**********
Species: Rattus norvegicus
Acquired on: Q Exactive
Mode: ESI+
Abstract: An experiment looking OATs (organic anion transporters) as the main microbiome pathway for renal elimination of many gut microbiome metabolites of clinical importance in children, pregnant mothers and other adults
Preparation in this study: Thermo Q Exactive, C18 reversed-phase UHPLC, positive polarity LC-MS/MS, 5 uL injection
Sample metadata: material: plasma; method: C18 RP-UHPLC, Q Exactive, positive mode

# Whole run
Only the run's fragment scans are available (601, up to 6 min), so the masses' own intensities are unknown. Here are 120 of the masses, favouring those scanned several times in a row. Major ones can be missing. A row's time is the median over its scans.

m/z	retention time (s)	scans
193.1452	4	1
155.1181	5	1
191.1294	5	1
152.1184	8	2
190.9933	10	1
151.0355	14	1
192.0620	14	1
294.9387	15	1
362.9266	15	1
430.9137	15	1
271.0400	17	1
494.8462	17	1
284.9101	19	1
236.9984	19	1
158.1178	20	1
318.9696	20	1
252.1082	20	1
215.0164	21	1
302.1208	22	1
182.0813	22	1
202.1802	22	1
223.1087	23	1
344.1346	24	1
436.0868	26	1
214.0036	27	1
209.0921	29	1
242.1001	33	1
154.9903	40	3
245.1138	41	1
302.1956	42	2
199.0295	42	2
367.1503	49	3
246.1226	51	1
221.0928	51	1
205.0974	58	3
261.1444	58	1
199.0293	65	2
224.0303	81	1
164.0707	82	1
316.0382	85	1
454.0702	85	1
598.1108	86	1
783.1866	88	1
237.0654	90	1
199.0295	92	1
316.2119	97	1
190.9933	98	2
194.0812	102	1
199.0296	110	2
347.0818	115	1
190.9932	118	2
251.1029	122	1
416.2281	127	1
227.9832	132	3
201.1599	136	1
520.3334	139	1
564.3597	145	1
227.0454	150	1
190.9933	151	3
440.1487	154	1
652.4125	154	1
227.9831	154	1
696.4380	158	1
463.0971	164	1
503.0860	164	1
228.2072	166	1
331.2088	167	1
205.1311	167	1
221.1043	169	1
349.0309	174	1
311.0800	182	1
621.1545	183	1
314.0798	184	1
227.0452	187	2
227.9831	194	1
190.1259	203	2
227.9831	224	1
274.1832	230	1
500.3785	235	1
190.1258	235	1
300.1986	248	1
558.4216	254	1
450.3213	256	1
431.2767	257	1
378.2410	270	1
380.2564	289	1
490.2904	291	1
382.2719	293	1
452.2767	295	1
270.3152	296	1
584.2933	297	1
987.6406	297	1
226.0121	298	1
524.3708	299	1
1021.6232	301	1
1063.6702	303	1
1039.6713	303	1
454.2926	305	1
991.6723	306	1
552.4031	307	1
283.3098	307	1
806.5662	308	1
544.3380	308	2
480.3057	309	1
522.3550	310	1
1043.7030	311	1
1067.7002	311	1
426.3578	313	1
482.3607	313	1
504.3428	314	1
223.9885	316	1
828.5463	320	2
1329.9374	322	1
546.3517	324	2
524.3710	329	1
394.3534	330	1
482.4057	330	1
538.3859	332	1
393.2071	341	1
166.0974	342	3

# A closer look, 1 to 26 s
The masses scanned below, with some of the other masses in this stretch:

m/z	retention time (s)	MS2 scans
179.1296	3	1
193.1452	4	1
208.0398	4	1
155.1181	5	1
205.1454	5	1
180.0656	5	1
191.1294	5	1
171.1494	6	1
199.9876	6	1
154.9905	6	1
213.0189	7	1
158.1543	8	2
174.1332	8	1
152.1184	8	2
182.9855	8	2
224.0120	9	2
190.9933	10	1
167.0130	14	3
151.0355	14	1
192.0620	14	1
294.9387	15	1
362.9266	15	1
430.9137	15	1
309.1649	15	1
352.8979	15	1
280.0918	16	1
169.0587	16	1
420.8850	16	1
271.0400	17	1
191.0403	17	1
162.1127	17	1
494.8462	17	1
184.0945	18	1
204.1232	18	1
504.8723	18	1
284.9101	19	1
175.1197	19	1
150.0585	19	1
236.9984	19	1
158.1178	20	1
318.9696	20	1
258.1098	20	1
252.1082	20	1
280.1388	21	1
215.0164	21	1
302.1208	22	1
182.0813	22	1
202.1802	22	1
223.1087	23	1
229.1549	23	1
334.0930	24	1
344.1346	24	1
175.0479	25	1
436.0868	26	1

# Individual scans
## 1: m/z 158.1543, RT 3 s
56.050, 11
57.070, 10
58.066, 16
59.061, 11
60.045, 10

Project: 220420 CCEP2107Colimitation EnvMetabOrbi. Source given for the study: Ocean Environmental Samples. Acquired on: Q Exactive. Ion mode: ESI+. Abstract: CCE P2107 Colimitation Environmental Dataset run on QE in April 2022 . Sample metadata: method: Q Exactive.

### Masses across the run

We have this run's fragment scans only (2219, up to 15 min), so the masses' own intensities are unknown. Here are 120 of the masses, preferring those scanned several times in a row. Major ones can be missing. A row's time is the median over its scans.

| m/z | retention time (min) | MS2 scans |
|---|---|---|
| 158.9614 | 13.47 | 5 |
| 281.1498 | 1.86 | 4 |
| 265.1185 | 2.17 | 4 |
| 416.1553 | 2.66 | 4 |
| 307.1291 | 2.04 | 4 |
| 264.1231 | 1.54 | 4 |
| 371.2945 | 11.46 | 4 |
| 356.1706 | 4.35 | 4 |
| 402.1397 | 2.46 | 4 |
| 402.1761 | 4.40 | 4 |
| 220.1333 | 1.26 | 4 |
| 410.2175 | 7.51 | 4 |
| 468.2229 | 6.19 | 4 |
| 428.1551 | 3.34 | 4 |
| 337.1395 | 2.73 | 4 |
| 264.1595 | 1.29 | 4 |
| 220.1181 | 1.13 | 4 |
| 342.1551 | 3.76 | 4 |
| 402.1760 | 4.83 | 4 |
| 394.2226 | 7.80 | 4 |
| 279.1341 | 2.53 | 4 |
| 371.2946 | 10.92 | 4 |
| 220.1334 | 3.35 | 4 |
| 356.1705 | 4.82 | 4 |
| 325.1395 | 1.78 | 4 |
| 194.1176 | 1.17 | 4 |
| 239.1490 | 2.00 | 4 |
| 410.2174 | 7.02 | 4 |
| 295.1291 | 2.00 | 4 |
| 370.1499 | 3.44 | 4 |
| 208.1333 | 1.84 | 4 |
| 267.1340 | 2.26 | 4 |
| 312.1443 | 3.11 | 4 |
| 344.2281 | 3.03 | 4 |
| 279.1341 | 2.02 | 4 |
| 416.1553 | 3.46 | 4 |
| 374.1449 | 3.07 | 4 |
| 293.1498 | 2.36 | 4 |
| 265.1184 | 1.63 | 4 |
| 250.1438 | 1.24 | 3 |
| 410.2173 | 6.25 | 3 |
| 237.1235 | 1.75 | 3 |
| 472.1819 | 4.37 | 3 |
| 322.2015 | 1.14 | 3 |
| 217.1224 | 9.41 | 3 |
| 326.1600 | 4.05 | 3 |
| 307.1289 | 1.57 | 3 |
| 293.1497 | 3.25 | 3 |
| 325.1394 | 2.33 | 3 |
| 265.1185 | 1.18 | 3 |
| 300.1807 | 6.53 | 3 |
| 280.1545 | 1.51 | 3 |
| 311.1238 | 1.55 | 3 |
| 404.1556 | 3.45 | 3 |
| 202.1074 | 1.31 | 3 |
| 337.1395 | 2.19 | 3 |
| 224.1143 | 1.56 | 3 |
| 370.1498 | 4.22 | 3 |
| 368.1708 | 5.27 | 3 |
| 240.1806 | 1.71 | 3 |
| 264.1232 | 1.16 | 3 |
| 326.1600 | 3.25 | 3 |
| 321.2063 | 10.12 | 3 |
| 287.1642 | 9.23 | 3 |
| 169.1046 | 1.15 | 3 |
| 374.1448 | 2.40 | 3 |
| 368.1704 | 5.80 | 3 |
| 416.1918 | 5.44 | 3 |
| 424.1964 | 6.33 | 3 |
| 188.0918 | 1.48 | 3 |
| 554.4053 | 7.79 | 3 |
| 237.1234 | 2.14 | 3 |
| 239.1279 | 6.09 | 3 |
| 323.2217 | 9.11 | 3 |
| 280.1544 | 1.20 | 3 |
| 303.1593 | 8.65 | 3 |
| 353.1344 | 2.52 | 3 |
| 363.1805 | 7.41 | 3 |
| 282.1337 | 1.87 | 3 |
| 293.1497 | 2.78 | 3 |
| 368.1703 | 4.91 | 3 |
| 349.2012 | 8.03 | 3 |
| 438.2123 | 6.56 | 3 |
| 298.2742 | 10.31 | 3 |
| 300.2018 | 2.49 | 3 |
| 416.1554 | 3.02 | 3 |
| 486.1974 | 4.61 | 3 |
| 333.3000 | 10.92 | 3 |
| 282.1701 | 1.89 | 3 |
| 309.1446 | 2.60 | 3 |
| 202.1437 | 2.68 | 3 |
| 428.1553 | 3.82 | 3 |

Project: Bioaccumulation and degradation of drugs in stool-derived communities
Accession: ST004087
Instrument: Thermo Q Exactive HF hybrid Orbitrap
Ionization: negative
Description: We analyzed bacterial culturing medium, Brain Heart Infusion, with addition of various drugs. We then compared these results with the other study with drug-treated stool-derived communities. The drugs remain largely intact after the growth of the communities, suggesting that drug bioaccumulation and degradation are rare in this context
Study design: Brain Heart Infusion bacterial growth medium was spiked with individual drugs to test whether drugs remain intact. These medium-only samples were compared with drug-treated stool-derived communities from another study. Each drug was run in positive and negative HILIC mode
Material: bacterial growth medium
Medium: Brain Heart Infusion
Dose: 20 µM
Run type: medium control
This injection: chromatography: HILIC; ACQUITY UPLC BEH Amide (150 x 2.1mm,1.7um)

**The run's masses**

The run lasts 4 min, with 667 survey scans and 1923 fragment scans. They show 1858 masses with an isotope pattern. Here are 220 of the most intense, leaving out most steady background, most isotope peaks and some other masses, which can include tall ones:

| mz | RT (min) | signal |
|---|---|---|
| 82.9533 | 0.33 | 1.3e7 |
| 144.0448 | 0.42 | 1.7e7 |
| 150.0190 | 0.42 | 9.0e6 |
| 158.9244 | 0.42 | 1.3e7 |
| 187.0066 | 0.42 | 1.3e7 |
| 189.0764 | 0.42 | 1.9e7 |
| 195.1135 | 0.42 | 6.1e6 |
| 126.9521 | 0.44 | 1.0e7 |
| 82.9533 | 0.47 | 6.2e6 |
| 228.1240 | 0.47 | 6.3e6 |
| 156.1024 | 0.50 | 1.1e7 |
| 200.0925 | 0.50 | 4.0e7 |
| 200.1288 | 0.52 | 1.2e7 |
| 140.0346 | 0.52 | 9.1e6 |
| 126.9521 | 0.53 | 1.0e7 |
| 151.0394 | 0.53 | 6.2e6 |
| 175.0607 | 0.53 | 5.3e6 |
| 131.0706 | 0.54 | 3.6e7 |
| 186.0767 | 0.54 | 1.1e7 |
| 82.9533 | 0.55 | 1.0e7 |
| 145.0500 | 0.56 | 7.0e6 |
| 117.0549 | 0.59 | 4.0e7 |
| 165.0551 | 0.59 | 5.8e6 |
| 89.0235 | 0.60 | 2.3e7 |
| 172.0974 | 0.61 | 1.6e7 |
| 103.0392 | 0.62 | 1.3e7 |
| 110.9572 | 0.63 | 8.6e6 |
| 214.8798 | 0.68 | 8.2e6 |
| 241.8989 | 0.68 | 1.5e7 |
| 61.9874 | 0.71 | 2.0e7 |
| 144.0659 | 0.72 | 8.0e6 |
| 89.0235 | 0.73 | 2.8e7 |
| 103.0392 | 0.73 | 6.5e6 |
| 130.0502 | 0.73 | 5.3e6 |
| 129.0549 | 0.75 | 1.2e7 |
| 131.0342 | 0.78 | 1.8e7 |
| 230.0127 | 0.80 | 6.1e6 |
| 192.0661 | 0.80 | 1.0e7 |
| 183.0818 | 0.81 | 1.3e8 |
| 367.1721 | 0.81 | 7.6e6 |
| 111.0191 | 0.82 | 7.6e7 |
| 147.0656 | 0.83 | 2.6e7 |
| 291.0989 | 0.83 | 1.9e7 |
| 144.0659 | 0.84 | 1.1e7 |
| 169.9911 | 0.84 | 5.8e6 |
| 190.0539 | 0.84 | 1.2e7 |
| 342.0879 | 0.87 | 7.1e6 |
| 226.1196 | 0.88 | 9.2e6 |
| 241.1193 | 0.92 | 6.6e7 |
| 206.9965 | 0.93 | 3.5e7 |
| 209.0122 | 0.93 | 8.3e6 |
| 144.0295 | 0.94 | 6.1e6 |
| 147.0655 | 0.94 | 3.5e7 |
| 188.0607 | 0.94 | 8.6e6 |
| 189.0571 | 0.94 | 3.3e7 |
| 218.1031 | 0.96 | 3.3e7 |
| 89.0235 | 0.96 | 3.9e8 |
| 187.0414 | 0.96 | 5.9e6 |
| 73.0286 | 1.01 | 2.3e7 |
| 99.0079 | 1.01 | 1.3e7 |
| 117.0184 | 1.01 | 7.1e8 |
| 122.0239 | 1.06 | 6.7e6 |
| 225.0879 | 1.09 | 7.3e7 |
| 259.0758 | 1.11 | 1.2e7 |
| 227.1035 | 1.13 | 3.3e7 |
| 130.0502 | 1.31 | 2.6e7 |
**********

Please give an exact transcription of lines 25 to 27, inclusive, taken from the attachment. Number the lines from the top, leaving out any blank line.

318.9696	20	1
252.1082	20	1
215.0164	21	1